As of 6 p.m. Thursday, there are 52 confirmed and likely cases of the new coronavirus in the state, according to the Maine Center for Disease Control and Prevention.
With the number of cases rising in Maine, here’s the latest on the coronavirus and its impact in Maine.
— Coronavirus could overwhelm Maine hospitals. Here’s our analysis on how social distancing can save beds and lives.
— The Bangor City Council voted to extend the city’s temporary restrictions on the hours of bars, restaurants and public gathering places on Thursday afternoon, as part of an effort to prevent the spread of the coronavirus.
— The spread of the novel coronavirus poses a particular risk to Maine people who are incarcerated, who have no choice but to live in close proximity at a time when public health officials have urged physical distancing. This is how criminal justice officials are taking precautions.
— More people across Maine will be able see their medical providers and other service professionals remotely after three main changes this week.
— The Bangor School Department has added five new sites across the city where parents or students can pick up meals during a school closure that’s initially scheduled to last two weeks.
— A person who came into contact with a Scarborough public elementary school tested positive for the novel coronavirus Thursday.
— Those in recovery from substance use disorder are going online to hold meetings normally held in the churches, community centers and other public buildings in Maine that are now closed due to the coronavirus pandemic.
— The State Department on Thursday issued a new alert urging Americans not to travel abroad under any circumstances and to return home if they are already abroad unless they plan to remain overseas.
— Four southern Maine bus lines are cutting services and suspending fares indefinitely starting Friday in response to the COVID-19 pandemic.
— It is possible for day cares to shut down during the coronavirus outbreak and continue to charge parents while they are closed, according to the Maine attorney general.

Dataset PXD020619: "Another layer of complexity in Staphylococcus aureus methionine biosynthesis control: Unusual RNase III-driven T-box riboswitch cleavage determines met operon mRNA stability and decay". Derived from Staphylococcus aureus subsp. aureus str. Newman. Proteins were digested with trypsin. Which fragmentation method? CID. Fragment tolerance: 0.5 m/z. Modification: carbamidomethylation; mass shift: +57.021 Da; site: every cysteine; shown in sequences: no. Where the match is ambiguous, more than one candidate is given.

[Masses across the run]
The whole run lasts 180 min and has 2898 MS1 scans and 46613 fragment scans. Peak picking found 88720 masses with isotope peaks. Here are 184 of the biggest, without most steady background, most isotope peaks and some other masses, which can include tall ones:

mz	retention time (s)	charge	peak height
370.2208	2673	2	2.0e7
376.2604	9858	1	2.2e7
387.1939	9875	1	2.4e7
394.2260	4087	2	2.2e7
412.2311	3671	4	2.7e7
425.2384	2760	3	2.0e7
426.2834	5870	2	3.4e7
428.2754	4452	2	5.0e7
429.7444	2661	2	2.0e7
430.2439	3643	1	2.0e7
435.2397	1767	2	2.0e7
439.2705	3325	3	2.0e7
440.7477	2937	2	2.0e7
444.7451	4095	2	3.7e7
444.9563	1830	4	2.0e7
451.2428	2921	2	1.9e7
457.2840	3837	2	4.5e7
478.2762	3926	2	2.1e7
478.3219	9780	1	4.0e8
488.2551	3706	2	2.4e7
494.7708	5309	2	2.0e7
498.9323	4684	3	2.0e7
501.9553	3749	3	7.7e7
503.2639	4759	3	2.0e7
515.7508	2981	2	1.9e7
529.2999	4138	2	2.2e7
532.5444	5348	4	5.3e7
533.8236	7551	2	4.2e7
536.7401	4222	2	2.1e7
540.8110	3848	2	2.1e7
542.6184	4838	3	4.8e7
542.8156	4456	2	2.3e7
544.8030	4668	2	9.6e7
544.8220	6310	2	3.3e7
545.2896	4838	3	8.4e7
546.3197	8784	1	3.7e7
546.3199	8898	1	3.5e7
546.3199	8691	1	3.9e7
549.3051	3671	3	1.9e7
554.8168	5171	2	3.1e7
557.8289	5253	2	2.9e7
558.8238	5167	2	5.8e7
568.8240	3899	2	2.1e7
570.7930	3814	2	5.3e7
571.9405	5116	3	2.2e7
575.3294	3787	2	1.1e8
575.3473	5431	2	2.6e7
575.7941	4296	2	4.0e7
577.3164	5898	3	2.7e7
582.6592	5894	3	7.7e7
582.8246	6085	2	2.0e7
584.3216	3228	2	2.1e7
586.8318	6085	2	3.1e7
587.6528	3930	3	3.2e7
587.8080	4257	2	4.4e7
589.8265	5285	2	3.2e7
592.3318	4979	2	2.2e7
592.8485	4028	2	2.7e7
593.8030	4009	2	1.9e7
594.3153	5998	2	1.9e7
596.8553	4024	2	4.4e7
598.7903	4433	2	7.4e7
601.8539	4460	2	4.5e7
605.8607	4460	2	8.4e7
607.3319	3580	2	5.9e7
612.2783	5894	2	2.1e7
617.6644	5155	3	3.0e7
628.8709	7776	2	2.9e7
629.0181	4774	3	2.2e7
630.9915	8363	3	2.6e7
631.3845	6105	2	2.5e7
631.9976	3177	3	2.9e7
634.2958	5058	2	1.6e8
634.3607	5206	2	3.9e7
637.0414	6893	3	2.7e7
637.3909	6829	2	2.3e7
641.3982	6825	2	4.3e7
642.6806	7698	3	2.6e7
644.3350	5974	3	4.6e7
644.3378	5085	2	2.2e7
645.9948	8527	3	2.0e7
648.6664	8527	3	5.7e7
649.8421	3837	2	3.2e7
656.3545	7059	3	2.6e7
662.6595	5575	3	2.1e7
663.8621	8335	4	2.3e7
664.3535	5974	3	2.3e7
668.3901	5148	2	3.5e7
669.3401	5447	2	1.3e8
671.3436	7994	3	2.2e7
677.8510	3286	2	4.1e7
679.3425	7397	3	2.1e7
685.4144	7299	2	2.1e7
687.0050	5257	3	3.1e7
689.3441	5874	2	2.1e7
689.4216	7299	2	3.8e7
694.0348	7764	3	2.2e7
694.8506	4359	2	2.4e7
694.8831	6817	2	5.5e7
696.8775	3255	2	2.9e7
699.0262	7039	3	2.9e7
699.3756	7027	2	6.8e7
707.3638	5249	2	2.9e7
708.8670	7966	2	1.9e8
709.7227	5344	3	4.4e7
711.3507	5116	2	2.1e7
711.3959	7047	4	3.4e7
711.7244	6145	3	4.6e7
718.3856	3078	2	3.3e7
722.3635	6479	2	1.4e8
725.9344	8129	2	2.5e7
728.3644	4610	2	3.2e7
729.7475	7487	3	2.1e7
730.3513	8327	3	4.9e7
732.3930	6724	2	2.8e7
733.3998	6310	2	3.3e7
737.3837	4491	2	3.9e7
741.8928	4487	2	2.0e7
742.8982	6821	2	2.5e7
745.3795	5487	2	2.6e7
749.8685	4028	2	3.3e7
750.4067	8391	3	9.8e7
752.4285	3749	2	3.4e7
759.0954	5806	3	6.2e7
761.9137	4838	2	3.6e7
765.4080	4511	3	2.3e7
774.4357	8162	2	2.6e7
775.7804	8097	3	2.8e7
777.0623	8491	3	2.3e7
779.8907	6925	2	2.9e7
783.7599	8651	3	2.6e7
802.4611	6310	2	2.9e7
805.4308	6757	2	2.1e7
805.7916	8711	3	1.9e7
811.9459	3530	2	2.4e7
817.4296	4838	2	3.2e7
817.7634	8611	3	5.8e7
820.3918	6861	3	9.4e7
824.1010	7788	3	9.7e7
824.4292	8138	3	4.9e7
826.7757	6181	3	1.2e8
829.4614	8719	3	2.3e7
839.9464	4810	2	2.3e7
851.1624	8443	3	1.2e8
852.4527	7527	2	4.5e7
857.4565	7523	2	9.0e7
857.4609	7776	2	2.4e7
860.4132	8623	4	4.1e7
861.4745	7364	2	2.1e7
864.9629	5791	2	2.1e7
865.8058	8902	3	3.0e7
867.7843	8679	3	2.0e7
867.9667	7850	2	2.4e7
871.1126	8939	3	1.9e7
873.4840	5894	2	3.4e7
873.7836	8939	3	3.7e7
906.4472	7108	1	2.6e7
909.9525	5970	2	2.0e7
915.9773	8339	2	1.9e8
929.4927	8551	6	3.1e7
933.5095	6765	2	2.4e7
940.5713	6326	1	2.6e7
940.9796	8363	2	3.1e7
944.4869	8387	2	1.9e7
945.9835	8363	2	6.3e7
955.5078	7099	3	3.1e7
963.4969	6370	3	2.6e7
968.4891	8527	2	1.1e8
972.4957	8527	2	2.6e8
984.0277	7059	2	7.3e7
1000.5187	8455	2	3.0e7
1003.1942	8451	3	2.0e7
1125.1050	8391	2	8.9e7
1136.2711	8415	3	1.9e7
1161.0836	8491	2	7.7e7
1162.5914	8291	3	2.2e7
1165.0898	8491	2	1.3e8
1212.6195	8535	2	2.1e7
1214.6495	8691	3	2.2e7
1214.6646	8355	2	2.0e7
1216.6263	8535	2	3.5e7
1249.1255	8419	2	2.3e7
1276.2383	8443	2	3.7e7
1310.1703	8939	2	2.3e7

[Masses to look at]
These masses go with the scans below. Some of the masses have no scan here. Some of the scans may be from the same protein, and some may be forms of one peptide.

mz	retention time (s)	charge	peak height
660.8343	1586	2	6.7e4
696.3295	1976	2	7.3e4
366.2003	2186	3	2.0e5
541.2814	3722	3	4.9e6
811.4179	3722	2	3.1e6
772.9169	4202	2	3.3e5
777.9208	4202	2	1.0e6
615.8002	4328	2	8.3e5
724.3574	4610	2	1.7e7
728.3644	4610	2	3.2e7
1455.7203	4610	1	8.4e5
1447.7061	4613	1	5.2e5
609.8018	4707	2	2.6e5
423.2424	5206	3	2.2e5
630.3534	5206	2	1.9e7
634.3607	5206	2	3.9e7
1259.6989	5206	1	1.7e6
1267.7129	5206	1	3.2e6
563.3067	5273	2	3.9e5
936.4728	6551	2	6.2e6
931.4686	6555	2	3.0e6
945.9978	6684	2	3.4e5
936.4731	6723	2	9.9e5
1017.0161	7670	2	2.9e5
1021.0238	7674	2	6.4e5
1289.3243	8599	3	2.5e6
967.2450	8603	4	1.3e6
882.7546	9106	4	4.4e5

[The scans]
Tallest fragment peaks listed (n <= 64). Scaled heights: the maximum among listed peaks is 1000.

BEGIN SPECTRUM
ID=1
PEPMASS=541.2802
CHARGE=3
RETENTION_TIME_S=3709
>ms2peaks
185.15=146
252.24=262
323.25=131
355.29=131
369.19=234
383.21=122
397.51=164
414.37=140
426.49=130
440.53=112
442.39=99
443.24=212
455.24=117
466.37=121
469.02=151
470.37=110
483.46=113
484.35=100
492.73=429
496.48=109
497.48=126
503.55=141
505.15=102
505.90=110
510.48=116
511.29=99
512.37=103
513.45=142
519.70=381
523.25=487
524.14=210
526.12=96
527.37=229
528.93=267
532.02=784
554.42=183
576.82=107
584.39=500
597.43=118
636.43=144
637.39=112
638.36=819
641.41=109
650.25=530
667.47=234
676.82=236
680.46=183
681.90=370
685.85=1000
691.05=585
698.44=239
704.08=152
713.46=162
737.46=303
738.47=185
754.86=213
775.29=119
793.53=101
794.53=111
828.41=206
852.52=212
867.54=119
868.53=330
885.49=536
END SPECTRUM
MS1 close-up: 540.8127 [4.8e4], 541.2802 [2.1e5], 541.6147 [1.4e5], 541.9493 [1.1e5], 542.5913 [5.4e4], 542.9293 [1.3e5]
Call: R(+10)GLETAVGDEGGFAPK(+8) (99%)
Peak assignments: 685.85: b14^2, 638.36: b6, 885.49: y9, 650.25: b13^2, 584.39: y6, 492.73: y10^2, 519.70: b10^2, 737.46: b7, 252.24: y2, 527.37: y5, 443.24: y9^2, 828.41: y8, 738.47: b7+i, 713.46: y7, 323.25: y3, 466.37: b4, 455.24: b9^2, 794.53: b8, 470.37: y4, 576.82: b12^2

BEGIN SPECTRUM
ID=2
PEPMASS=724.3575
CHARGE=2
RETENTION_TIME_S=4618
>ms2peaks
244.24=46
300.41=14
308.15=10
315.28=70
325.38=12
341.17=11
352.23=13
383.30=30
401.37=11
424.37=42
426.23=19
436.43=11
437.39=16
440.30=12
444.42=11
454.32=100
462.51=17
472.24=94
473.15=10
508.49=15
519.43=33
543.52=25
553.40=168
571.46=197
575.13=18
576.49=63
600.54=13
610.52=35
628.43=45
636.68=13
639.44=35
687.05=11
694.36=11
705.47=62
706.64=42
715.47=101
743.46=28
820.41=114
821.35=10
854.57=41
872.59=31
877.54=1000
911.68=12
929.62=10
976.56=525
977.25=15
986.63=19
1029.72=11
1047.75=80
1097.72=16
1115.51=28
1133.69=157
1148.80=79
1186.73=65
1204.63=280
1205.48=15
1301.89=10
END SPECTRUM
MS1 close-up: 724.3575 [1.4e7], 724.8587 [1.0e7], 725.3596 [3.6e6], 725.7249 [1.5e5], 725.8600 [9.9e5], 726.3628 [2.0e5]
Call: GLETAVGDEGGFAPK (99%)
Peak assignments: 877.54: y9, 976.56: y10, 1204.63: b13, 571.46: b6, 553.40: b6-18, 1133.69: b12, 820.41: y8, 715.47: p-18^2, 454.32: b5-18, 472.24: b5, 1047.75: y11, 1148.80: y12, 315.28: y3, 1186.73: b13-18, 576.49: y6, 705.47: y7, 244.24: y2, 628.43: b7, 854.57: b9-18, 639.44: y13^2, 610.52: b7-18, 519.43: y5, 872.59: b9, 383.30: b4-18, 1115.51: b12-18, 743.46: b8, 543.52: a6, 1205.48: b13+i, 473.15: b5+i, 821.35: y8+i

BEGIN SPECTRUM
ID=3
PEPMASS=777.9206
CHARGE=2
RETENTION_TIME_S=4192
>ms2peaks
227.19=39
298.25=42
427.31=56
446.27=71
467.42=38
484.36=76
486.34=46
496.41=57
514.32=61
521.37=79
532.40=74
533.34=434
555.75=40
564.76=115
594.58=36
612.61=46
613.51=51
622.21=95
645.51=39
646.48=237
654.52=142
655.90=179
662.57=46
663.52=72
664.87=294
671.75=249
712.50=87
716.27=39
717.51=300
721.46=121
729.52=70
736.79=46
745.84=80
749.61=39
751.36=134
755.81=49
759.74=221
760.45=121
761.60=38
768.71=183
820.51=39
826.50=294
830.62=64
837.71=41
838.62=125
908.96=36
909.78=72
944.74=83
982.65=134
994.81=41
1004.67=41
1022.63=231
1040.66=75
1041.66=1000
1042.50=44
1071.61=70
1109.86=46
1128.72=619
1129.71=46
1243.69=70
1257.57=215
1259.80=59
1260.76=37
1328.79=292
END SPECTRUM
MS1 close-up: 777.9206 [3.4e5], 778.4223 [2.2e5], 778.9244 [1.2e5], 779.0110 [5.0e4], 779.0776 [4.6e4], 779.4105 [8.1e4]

— This is how Maine veterinary hospitals are responding to the coronavirus. “We can still be here for your pets,” said Ai Takeuchi, veterinarian at Lucerne Veterinary Hospital in Dedham. “But if we get exposed [to COVID-19], we’re going to need to shut down.”
— The Finance Authority of Maine said it will offer loans with favorable terms to businesses experiencing interruptions or hardships because of the coronavirus.
— Maine Democratic leaders on Wednesday called for the federal government to extend deadlines for warships under construction at Bath Iron Works, saying it is no longer safe for the shipyard to maintain normal operations during the coronavirus outbreak.
— As spring and early summer fishing seasons near, some registered Maine guides have already begun seeing a dropoff in reservations due to the COVID-19 virus.
— National parks across the country are free to visit, but some oppose that amid the coronavirus.
— Grocery stores are out of some staples. Here’s how to make them yourself.
— The Maine CDC set up a coronavirus hotline. The hotline is available by calling 211 or 866-811-5695. It can also be reached by texting your zip code to 207-898-211 or emailing email@example.com.
— Throughout the rest of New England, Massachusetts has 328 confirmed or presumed cases, Connecticut has 159, New Hampshire has 39, Rhode Island has 33 and Vermont has 22.
— Nationwide, there are 10,822 cases and 172 deaths from the coronavirus as of Monday evening, according to The New York Times.